More On Legal & Compliancefrom The Advisor's Professional Library
- The Few and the Proud: Chief Compliance Officers CCOs make significant contributions to success of an RIA, designing and implementing compliance programs that prevent, detect and correct securities law violations. When major compliance problems occur at firms, CCOs will likely receive regulatory consequences.
- Proxy Voting RIAs are not required to vote proxies on behalf of their clients. However, when an RIA does assume responsibility for voting proxies, the firm’s policies and procedures should help to ensure that votes are cast in the best interest of clients.
Massachusetts Securities Regulator William Galvin ordered five independent broker-dealers Wednesday to pay $8.6 million in restitution to investors and fined them a total of $975,000 for improper sales of nontraded REITs.
The firms involved in the settlement are Ameriprise Financial Services, which will pay $2,592,890 in restitution and a $400,000 fine; Commonwealth Financial Network which will pay $2,074,710 in restitution and a $300,000 fine; Royal Alliance Associates, which will pay $59,000 in restitution and a $25,000 fine; Securities America, which will pay $778,400 in restitution and a $150,000 fine; and Lincoln Financial Advisors Corp., which will pay $503,940 in restitution and a $100,000 fine.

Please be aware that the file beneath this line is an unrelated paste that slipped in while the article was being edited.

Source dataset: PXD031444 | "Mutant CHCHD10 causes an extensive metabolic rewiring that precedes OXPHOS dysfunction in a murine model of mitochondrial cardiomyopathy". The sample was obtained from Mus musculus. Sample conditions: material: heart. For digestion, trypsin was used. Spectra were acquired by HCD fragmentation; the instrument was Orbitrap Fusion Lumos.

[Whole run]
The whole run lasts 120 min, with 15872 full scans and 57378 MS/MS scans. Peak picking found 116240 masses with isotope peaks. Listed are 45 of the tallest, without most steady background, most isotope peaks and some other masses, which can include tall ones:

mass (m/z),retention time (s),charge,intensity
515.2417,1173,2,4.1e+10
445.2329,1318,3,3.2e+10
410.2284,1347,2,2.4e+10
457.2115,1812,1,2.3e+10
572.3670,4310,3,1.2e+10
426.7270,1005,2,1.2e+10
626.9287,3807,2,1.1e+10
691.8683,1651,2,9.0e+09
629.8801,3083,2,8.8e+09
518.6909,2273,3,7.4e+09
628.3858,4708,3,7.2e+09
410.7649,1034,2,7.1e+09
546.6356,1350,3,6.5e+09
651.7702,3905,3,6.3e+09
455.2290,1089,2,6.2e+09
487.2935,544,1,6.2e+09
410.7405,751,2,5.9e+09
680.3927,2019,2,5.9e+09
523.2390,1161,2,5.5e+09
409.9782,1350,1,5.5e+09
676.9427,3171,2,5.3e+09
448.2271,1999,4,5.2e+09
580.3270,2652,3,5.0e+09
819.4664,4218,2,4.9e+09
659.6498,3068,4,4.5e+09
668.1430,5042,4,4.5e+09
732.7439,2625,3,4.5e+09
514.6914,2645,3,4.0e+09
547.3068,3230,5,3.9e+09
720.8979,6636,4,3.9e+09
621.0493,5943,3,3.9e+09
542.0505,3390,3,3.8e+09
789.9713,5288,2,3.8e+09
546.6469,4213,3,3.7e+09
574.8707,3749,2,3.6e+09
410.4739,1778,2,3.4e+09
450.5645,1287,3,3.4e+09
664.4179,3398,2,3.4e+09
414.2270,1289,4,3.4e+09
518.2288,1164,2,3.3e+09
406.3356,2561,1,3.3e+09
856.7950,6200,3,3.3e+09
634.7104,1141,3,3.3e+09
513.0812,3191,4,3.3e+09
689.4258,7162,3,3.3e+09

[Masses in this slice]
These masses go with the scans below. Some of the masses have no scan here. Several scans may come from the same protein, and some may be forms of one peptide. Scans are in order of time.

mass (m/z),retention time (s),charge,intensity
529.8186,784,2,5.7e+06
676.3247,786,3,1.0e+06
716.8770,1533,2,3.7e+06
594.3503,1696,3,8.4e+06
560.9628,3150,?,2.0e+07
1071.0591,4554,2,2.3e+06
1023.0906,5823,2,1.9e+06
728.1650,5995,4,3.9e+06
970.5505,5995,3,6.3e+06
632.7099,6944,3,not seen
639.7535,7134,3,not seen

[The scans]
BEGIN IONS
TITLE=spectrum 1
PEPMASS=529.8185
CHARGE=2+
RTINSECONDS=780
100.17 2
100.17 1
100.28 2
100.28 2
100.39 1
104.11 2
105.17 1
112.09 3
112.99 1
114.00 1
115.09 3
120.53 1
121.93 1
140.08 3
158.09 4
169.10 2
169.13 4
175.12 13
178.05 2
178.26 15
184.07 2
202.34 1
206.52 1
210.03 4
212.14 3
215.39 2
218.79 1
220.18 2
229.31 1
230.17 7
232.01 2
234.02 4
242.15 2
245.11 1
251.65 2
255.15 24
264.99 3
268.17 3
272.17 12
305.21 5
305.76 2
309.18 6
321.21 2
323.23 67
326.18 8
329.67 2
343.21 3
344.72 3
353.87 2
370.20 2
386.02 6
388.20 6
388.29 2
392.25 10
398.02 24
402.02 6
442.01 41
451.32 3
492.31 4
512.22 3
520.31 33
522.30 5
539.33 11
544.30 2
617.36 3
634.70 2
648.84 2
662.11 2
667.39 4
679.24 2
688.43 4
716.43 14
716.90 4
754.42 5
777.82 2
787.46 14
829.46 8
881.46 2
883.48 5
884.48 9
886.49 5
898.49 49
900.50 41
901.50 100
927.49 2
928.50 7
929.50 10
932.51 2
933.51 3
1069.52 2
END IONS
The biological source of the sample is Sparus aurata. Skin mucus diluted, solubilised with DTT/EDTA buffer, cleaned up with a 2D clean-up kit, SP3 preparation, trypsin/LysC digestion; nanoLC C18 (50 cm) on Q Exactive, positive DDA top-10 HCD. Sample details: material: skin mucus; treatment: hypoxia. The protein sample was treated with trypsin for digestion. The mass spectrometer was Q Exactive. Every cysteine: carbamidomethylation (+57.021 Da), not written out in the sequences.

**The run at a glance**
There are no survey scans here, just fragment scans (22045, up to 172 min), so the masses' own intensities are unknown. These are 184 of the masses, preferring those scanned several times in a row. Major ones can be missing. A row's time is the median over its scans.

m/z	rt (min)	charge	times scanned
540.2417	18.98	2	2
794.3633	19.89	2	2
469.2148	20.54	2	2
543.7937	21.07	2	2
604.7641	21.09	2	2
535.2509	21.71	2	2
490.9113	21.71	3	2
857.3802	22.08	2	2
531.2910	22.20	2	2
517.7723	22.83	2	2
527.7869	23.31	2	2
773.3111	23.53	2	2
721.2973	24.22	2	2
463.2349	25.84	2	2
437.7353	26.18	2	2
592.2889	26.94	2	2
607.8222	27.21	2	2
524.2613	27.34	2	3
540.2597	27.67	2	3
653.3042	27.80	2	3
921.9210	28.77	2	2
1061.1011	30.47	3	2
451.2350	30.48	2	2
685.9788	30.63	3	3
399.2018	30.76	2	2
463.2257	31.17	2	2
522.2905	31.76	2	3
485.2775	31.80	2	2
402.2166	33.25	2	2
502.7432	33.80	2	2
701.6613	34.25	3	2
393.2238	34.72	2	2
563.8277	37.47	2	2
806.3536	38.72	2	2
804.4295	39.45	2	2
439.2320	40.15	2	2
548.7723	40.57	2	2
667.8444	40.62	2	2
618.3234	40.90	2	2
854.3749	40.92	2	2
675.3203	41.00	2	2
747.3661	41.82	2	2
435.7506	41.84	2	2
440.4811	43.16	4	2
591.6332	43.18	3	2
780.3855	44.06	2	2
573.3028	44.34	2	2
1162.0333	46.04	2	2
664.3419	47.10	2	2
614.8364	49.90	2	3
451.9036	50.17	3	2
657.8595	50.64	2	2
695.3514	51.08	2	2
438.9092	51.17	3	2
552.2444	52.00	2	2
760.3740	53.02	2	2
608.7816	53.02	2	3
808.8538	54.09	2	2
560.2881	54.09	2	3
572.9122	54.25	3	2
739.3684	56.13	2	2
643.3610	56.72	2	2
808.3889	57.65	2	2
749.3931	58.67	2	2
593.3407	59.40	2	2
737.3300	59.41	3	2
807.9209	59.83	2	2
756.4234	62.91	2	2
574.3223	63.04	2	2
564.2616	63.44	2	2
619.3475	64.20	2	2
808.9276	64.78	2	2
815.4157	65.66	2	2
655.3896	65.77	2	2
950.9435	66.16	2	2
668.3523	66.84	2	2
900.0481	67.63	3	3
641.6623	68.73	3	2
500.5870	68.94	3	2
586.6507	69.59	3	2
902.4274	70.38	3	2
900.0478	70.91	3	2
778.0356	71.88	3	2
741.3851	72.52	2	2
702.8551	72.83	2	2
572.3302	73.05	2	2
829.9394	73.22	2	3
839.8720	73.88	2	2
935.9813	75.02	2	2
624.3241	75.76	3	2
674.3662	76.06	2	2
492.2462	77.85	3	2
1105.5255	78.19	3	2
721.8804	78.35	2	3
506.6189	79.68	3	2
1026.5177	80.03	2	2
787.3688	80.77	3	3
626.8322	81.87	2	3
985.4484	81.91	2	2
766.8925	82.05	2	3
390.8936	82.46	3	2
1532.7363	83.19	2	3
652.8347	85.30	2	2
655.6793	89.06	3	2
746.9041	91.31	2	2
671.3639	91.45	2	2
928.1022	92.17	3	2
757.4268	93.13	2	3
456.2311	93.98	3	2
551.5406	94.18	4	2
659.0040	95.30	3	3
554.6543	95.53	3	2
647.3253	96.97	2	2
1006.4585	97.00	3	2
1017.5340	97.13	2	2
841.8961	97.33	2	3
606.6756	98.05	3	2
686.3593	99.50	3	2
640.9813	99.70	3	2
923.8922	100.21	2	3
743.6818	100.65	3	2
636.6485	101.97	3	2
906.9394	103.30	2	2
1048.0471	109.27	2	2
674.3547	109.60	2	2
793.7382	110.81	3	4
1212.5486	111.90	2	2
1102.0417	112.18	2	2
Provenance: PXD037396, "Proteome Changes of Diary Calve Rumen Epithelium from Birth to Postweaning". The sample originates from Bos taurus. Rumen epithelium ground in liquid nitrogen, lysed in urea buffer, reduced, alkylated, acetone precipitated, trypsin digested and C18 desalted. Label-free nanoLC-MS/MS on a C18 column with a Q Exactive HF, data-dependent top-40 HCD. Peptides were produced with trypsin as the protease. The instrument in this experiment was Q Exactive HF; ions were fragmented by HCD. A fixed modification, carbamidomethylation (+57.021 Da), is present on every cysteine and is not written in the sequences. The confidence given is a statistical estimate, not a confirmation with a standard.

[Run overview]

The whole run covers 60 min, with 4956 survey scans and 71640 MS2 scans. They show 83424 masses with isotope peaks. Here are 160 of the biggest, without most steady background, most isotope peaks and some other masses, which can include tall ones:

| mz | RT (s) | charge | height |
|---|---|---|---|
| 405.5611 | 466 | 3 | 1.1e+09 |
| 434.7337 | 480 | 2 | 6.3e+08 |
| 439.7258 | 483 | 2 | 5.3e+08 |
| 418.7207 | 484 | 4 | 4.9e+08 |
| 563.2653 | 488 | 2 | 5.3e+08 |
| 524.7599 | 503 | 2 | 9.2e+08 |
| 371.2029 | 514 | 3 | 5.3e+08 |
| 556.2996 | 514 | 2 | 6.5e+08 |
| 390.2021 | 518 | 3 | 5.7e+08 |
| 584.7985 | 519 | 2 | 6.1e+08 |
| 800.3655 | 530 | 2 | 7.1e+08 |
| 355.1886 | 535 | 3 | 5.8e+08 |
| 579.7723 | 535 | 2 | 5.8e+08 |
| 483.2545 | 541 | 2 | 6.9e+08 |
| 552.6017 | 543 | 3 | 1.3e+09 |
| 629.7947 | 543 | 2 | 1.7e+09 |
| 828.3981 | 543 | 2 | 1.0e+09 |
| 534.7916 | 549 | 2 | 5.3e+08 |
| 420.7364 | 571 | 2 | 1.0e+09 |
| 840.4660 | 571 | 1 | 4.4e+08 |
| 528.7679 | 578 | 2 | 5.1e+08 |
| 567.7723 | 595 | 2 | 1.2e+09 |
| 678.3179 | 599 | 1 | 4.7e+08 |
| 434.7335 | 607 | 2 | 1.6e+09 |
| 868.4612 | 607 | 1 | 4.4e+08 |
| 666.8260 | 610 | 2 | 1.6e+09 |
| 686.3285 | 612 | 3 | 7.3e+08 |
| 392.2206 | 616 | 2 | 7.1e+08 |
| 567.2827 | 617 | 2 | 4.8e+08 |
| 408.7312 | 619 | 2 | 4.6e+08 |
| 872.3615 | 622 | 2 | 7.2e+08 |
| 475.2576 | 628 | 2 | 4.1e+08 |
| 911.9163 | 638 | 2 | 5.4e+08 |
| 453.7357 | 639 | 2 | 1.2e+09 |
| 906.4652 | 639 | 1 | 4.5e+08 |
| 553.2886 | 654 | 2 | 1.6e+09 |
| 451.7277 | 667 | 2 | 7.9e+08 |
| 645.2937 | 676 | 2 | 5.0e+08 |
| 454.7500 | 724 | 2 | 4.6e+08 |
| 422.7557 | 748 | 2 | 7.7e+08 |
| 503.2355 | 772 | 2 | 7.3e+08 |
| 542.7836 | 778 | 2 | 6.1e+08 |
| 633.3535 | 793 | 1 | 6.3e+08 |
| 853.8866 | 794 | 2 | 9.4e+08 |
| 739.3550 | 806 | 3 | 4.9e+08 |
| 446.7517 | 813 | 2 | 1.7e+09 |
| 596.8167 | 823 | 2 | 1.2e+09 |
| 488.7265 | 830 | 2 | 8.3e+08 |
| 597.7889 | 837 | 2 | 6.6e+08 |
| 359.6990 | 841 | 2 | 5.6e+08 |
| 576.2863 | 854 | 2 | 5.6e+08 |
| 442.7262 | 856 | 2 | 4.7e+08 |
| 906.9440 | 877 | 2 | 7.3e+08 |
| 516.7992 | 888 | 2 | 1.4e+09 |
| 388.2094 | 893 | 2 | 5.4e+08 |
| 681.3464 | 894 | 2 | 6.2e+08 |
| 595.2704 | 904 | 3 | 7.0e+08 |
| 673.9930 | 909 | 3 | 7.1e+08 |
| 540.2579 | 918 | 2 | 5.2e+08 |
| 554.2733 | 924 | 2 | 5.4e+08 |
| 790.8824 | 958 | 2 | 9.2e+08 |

“Our investigation into the sales of REITs, triggered by investor complaints, showed a pattern of impropriety in the sales of these popular but risky investments on the part of independent brokerage firms where supervision has historically been difficult to maintain,” Galvin (right) said in a statement.
In addition to these settlements, Galvin said that LPL Financial had completed the second round of its restitution in connection to similar violations settled with the securities division in December.
With the additional amount of $2,592,150.87 from LPL, total restitution retrieved for investors in Massachusetts this year from improper REIT sales now totals more than $11 million, and fines total more than $1.4 million.
“The independent firms must spend as much manpower and resources on compliance and supervision as they do on growth and revenue if regulators are to consider this model a truly viable option for investors,” Galvin said. “The willingness of the five settling firms to correct this problem today is a small step in the right direction.”
The REIT investigation, conducted by the securities division’s enforcement section, revealed “significant and widespread problems” with the firms’ compliance with their own policies, practices and procedures rules, as well as adherence with Massachusetts prospectus requirements, which left “investors often trapped in illiquid and underperforming financial products.”
The Massachusetts securities division noted that because REITs have become a popular investment, but present risks to investors, the state has imposed a rule that an investor’s purchase of these instruments can be no more than 10% of their liquid net worth.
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